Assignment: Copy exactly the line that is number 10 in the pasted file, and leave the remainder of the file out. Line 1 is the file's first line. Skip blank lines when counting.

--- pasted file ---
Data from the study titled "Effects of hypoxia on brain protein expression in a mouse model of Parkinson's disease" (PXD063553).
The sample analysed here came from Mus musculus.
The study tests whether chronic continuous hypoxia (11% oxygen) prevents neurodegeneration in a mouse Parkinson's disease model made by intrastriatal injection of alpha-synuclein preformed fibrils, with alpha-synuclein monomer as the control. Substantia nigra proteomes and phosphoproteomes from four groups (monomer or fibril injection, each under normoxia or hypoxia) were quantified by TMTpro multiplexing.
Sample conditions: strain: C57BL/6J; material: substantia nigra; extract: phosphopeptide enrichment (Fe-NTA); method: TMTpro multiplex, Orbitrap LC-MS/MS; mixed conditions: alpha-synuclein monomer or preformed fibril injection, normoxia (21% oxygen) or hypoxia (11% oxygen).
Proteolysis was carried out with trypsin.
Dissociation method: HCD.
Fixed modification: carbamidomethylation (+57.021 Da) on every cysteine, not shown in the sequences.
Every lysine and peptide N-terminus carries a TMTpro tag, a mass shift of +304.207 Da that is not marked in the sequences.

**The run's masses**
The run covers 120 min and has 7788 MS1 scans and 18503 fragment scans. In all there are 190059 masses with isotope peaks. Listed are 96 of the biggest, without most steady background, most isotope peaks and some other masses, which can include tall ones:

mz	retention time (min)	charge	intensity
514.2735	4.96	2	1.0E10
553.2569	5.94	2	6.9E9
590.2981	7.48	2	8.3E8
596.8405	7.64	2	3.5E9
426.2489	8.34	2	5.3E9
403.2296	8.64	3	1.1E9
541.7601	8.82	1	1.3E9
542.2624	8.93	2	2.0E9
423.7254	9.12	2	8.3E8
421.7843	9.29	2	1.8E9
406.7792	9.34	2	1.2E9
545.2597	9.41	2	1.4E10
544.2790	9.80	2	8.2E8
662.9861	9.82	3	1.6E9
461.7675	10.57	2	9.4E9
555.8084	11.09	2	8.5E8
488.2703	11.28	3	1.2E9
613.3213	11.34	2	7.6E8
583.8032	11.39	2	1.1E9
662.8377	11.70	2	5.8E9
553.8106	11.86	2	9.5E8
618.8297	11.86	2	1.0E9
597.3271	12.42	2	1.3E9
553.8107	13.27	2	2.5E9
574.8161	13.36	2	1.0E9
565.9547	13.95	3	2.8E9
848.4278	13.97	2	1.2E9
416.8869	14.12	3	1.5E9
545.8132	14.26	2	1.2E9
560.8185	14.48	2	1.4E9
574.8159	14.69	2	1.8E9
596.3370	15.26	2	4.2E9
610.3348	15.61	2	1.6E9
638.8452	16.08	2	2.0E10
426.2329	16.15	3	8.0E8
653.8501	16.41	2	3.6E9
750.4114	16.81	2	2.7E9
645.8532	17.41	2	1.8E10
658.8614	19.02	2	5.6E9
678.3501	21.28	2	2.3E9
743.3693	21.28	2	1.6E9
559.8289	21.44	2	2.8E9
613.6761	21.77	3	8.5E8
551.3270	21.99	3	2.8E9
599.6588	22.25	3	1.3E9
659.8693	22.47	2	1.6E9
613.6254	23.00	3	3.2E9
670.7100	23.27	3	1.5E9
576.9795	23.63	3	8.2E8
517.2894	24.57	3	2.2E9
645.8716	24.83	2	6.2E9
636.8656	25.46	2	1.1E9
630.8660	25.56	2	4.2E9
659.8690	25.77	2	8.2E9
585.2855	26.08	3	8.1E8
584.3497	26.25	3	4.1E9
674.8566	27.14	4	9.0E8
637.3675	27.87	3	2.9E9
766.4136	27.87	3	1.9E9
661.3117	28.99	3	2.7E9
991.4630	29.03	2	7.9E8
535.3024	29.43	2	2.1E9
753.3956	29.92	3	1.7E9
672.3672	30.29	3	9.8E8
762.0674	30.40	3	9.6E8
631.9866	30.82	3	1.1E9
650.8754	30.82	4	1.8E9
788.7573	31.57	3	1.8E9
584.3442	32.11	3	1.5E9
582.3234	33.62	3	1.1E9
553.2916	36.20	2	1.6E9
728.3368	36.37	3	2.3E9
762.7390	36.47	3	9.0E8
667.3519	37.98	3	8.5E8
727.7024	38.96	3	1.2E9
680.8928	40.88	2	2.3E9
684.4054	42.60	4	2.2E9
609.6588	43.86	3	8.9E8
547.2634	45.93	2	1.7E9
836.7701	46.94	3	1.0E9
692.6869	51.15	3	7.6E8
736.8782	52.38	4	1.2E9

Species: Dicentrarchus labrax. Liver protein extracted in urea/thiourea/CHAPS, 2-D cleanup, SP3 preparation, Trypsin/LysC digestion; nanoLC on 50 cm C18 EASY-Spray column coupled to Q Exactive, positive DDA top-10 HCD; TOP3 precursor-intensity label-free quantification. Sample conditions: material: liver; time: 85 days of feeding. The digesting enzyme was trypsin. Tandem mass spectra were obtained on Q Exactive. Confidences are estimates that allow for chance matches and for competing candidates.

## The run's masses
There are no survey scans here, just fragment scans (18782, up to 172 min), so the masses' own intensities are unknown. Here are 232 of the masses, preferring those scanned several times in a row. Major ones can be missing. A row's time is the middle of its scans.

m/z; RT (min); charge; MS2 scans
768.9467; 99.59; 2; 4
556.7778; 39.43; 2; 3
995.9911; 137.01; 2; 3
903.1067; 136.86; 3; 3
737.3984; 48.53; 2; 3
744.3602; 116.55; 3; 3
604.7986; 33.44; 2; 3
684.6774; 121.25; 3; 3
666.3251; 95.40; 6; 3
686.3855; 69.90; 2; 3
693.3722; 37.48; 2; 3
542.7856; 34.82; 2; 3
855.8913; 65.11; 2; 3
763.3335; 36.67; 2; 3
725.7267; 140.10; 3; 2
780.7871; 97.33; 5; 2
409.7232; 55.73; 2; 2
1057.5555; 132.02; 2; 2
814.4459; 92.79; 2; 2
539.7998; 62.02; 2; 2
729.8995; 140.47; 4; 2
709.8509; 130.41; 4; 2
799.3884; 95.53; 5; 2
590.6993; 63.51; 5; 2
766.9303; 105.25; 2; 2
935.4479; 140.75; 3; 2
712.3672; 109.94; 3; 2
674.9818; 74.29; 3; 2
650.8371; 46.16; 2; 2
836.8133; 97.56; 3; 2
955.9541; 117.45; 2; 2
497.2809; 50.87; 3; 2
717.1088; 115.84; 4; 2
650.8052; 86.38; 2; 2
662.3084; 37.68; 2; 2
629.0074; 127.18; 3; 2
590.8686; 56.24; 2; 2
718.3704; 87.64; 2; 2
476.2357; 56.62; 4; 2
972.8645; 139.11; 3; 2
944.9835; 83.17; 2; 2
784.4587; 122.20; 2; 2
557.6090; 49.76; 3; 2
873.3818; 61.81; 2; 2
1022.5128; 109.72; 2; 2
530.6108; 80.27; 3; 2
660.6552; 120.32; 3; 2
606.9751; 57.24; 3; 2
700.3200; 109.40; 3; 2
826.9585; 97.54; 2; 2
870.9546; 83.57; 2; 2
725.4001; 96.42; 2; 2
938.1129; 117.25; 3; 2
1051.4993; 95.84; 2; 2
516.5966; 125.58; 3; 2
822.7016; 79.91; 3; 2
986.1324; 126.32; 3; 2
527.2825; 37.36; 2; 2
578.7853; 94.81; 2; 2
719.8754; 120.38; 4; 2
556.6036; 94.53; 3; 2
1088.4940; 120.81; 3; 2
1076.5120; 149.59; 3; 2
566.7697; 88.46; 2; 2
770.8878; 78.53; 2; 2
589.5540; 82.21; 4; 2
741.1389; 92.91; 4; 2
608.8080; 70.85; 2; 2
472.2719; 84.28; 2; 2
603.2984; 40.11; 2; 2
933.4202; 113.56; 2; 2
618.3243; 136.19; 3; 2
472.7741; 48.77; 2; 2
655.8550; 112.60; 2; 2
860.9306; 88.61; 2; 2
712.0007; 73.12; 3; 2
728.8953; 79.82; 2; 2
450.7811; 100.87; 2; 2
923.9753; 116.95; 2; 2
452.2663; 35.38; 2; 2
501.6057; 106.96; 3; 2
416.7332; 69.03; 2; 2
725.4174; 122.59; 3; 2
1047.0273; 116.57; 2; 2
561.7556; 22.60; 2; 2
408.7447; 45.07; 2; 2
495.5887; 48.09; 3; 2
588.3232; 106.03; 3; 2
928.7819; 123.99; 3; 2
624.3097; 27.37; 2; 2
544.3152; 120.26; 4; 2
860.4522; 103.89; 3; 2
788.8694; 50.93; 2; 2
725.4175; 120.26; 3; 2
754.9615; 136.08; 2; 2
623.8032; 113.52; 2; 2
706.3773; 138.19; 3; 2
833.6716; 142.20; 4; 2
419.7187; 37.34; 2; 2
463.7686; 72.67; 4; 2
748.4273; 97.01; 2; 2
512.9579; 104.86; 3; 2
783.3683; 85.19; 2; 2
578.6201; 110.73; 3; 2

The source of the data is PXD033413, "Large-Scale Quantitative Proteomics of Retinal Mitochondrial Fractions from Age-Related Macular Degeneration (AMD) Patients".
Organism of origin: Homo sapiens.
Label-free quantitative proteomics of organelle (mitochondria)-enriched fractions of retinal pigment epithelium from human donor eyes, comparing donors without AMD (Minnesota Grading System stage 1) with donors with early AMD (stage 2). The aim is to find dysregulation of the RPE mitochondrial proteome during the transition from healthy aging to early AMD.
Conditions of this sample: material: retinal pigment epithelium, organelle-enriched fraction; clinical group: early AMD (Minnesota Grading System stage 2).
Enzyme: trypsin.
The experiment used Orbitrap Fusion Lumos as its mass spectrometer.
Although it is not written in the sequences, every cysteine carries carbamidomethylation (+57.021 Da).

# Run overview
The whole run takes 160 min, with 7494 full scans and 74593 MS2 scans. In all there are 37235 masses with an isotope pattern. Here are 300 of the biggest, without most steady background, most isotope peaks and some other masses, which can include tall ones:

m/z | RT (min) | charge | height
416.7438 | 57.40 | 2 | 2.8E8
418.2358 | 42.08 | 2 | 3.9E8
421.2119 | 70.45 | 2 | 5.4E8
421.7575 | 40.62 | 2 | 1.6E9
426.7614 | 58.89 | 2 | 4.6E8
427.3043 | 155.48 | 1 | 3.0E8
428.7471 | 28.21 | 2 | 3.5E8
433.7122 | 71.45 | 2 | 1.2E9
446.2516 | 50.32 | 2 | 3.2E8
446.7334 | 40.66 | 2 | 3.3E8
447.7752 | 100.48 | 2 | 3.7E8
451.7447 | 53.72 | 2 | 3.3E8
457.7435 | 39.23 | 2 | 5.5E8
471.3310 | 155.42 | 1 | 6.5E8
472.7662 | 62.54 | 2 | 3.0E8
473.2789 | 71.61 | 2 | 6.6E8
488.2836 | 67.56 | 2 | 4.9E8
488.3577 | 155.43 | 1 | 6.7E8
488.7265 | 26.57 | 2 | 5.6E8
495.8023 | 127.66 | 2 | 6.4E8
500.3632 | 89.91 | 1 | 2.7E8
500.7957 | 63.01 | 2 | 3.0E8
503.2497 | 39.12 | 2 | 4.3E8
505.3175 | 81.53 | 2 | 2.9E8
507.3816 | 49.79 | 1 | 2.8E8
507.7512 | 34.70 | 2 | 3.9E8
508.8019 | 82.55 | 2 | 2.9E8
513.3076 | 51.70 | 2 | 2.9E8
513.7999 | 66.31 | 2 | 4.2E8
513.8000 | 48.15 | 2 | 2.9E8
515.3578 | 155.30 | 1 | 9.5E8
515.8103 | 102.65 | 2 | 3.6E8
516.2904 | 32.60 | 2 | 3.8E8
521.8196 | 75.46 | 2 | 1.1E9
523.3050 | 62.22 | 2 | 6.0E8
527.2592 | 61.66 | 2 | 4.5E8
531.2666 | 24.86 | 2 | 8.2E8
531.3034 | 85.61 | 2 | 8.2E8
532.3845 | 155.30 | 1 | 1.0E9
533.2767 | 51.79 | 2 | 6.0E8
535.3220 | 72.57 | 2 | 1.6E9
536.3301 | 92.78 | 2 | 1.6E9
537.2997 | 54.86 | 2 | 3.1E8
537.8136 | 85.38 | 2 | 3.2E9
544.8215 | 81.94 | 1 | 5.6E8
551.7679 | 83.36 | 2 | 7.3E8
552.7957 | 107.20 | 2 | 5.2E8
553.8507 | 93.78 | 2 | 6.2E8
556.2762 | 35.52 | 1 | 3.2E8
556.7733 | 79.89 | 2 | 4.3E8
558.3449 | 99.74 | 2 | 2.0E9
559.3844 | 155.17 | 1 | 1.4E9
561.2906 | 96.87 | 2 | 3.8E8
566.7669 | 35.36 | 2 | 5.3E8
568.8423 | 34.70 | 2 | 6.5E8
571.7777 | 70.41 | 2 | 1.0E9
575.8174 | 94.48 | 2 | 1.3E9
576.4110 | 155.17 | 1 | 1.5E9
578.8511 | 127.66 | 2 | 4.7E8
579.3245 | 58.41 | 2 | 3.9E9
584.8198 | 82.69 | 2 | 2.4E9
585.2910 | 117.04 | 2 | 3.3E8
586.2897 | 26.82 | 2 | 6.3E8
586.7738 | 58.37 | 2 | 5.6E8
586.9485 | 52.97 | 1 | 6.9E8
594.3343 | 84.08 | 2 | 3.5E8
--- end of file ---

The run covers 120 min and has 7788 MS1 scans and 18503 fragment scans. In all there are 190059 masses with isotope peaks. Listed are 96 of the biggest, without most steady background, most isotope peaks and some other masses, which can include tall ones: